“You’re vegan? And you want to work in fashion?”
The lady on the other side of the table looks mildly bewildered. Her wool coat, leather shoes, calf-skin bag and what look like fur-lined gloves all seem to be judging me. But I’m not on this job interview because I “want” to work in fashion – in fact, I already have several years of industry experience under my belt. And yes, I am a vegan. Which, when it comes to fashion circles, is “so unusual,” as that lady continues to point out. I don’t get the job.
I went vegan in 2012, after decades of being a pescatarian with an ever-present voice in my head whispering “you could do better.” I knew veganism was available to me. But it took Jonathan Safran Foer, and his devastating Eating Animals, to push me over the edge – I read that book nauseated and in tears, and to this day when I see it sitting on the bookshelf it sometimes brings up feelings of unease. Simply put, what we do to sentient animals is inexcusable, and once I fully realised the scope of it, there was no turning back. Fish was off my plate, wool was out of my wardrobe, and anything tested on animals had to stay the hell out of my house. It was a lifestyle change that made me feel lighter, more comfortable and at ease. My life seemed to have levelled up.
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I was working in fashion as a journalist and copywriter. I had just moved to London, after two years of working in Milan. As a fashion writer, any job I could find, in any country, seemed to involve swooning over leather, marvelling at the wonders of cashmere, and otherwise celebrating things that I would never wear myself. And as I left the office each day, that little voice was back again, this time asking why I was spending all my days doing something I didn’t believe in, and would, in fact, like to fight against.
At the same time, other people were making change happen in fashion – and I’m not just talking about Stella McCartney (who is a huge hero of mine, but she is not the only one). Forward-thinking entrepreneur Leanne Mai-ly Hilgart brought her brand Vaute Couture to New York Fashion Week, making it the first 100% vegan brand to do so. Joshua Katcher, a professor at NYC’s Parsons School of Design, launched the first-ever vegan menswear brand, Brave GentleMan, along with men’s vegan fashion blog The Discerning Brute. Celebrities wore Beyond Skin shoes and carried Jill Milan bags on international catwalks. Change was brewing.
Since I was old enough to buy a magazine, I’d had my nose constantly buried in one. I used to save my pocket money to buy international editions of ELLE and Glamour – and when I got older, it logically followed that I would start writing for magazines. But my passion for the glossy pages was marred with dismay as I leafed through them and failed to see one single thing that didn’t come from the body of an animal, or hadn’t been tested on one. So I started my own magazine. Digital, yes – my dream of printed pages never quite materialised, but in the six years that Vilda Magazine existed, myself and my team of freelancers around the globe built it up to a respectable publication that was nominated for awards, mentioned in international press, and, I like to think, helped put vegan fashion on the map.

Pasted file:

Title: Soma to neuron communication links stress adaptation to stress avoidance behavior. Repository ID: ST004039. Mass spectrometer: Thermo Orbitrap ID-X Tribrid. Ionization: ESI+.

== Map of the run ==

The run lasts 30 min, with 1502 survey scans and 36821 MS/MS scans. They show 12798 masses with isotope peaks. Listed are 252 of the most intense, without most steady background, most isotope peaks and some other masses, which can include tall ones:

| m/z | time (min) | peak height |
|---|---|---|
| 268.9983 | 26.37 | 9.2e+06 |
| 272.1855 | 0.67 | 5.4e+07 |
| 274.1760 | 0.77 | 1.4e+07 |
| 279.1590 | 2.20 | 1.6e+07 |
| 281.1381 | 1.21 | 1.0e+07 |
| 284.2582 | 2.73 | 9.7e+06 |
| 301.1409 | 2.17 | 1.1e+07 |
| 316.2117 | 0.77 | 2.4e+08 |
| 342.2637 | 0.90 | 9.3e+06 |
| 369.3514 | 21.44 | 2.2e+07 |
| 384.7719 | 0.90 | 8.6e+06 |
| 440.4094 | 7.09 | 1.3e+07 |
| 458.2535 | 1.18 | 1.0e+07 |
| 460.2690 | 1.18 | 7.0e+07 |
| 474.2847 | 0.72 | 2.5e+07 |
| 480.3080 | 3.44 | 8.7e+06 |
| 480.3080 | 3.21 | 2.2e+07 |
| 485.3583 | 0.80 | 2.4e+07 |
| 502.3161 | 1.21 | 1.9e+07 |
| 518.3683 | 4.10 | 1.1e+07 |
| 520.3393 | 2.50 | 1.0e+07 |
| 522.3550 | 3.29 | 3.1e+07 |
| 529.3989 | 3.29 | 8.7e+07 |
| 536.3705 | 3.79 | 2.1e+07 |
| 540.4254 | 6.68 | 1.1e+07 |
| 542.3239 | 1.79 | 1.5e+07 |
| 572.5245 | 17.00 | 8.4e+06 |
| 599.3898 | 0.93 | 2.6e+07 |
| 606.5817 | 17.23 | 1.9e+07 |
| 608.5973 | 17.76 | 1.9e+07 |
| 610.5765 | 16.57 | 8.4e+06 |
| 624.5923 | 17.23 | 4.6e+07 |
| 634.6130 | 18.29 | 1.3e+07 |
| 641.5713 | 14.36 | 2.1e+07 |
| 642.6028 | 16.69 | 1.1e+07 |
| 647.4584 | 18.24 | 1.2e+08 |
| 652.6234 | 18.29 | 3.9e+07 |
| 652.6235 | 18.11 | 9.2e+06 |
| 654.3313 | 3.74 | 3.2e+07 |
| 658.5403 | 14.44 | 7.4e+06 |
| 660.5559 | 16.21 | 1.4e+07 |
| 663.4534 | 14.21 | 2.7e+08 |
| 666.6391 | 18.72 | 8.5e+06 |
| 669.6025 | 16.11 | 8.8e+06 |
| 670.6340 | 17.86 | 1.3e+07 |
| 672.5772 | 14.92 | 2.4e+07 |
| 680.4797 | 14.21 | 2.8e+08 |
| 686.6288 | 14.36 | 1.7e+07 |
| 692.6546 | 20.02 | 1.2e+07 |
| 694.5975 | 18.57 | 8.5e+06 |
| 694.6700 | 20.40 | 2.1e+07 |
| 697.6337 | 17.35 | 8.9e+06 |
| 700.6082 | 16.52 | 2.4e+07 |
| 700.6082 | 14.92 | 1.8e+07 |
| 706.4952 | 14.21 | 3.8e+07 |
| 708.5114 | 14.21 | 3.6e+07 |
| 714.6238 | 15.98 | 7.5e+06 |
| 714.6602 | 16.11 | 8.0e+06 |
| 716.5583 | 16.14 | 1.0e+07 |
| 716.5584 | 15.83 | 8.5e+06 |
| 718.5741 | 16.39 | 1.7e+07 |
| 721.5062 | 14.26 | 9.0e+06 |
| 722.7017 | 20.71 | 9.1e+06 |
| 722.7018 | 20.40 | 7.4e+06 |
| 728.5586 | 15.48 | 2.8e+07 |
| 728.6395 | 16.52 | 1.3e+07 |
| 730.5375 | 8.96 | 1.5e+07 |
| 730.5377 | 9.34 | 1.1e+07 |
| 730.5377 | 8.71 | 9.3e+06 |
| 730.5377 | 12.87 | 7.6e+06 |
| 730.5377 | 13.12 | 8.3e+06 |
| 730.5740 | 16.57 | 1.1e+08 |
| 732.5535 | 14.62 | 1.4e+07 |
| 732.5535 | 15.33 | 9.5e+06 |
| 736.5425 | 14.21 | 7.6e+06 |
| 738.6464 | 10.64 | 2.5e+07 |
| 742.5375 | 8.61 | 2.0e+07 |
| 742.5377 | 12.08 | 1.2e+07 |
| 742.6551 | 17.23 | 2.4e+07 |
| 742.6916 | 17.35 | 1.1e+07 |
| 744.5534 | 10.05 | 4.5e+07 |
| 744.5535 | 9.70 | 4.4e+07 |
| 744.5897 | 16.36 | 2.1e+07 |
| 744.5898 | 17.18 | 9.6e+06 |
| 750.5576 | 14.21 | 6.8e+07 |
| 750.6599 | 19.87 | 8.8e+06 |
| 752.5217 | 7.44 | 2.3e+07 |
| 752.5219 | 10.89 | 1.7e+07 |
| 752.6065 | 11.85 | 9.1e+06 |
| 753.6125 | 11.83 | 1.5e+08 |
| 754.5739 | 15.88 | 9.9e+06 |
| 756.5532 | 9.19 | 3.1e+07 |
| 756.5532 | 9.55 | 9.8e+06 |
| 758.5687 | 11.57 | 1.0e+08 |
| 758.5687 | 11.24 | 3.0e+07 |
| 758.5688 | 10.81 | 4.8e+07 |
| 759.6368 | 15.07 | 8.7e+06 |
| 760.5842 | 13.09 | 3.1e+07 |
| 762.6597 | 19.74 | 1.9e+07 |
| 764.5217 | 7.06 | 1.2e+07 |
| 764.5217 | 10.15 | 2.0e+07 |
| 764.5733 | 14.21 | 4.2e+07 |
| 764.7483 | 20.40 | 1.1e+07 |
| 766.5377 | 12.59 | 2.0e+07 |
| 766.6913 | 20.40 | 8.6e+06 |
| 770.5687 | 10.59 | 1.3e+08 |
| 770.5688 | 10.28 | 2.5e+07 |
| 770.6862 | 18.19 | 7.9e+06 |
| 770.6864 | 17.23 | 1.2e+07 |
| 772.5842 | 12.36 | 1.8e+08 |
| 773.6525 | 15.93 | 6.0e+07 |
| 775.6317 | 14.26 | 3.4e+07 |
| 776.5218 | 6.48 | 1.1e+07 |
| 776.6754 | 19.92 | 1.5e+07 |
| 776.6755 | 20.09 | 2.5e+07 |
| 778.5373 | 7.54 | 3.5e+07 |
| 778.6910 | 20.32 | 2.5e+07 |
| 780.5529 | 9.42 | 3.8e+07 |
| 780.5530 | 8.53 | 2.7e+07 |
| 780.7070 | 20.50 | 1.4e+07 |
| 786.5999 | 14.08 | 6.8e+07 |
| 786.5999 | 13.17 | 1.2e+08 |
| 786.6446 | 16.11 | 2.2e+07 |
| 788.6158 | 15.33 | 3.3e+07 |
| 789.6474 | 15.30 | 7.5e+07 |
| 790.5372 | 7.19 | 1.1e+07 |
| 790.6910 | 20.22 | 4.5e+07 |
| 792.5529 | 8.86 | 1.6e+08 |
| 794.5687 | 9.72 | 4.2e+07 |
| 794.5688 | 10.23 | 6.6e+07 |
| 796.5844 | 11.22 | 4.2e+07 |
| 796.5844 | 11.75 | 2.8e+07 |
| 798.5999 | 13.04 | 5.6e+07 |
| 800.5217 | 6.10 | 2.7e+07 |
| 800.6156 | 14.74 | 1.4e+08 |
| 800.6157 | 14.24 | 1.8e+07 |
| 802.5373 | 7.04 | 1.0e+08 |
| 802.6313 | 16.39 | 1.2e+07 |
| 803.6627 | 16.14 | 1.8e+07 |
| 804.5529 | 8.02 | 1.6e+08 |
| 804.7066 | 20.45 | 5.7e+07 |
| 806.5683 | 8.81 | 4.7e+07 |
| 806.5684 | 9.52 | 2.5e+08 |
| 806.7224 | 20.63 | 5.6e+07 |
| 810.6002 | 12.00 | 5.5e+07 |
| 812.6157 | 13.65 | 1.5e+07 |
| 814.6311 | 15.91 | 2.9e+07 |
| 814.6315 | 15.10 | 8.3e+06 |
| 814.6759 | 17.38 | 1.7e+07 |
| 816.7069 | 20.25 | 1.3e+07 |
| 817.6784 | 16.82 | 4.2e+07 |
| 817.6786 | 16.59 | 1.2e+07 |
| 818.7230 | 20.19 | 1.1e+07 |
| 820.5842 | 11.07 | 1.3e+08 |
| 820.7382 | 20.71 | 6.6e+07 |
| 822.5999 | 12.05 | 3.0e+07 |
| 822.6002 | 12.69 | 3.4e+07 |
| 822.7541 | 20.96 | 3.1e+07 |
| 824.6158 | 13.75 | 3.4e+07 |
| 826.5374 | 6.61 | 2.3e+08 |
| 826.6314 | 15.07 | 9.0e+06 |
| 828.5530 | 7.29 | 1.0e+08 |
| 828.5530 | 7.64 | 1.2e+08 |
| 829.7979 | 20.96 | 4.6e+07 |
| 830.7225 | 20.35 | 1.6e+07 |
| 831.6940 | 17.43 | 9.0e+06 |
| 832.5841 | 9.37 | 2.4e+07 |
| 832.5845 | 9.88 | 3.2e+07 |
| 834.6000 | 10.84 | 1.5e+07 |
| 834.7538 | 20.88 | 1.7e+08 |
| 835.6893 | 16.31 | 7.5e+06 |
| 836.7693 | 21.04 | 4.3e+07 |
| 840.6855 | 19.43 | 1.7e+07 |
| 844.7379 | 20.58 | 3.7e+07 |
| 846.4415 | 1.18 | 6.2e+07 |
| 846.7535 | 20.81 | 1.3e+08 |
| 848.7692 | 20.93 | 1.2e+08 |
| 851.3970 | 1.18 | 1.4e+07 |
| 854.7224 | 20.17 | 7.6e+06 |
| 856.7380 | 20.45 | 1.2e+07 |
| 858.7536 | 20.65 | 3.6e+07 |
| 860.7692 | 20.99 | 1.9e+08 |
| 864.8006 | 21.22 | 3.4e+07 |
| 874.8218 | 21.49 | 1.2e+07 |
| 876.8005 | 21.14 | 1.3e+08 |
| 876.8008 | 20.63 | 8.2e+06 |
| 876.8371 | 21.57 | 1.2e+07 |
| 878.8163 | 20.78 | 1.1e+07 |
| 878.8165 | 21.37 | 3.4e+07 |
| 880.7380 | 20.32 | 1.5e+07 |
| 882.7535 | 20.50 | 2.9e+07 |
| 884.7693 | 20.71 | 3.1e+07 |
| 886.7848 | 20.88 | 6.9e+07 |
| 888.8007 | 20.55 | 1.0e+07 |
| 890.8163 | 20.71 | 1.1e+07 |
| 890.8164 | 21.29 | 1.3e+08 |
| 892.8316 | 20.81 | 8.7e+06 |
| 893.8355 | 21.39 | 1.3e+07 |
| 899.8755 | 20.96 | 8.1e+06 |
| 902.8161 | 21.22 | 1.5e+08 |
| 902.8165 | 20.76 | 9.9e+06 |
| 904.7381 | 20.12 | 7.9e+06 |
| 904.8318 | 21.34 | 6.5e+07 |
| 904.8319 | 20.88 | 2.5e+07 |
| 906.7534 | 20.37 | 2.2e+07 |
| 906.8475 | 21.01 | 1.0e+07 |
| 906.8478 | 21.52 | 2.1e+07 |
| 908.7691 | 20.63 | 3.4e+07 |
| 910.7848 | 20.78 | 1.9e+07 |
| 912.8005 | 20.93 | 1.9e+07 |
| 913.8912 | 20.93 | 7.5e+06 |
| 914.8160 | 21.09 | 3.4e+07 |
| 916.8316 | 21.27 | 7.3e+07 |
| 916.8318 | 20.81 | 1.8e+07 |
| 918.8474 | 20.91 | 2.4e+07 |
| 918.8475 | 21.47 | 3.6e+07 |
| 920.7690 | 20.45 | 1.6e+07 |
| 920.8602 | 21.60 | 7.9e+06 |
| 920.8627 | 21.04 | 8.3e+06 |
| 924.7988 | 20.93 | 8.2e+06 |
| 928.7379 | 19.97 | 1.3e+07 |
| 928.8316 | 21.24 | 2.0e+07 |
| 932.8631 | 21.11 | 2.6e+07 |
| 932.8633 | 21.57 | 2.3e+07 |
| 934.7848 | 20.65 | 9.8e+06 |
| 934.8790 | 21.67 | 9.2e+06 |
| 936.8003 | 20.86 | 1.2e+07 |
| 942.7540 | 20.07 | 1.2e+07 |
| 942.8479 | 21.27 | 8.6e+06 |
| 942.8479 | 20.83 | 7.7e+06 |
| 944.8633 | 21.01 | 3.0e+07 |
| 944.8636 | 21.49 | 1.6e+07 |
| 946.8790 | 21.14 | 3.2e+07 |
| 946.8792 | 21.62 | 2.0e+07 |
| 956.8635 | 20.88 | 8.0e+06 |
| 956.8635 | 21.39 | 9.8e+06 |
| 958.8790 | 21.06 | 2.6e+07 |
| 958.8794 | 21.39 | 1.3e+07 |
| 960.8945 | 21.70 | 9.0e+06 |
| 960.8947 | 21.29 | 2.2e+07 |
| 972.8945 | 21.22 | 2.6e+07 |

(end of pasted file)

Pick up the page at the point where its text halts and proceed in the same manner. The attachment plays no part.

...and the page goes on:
When my freelancing contract for one of my full-time copywriting clients ran out, I found myself wondering whether I wanted to go back to fashion at all. Recruiters were calling with interview opportunities similar to the position I had just left, but I finally mustered the courage to put down the phone. I followed my heart and instead fought – with many interviews, repeated applications and stubborn persistence – for my dream job at an animal rights organisation. My fashion knowledge came in handy: since joining, I’ve taken journalists shopping for vegan fashion on the high street, watched fashion writers embark on challenges where they only wore vegan clothing for a week, and helped persuade Helsinki Fashion Week – the first sustainable fashion week in the world – to drop leather from the catwalks. While sitting in the front row at HFW, admiring the cutting-edge leather-free garments, I knew it. Vegan fashion was finally here to stay.
My days were spent immersed in the vegan fashion revolution – leather made from apples, mushrooms and pineapples started to emerge, and fur fell out of favour with designers such as Gucci, Chanel, and Prada. As a result, the terrified fur industry targeted university students, offering them free pelts and paying for their collections in exchange for fur being used. To counteract this, I toured around fashion universities in the UK, offering guest lectures on vegan fashion and material innovation. Always exceedingly well received, the lectures remain my proof that vegan fashion is the future – students were not only fully on board, but eager to learn more.
I was learning a lot more myself, and I was putting it all down in what would become my first book, Vegan Style: Your Plant-Based Guide to Fashion + Beauty + Home + Travel, which was released on Murdoch Books and then on Simon & Schuster imprint Tiller Press in 2019. The first-ever book dedicated to vegan fashion, it won a PETA Fashion Award and has been featured in national fashion publications. Two years after its release, I already feel like it needs an update – because at the time it went to print, things like cactus leather, orange silk, and flower down were inexistent. Innovation has come a long way, and more great things are to come.
At our best, humans are creative beings, and we can improve, innovate, and revolutionise broken systems. But killing animals can never be made better – it will always be cruel and unethical. And thankfully, fashion is realising that.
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Cover image of DJ Tigerlily via Animal Liberation.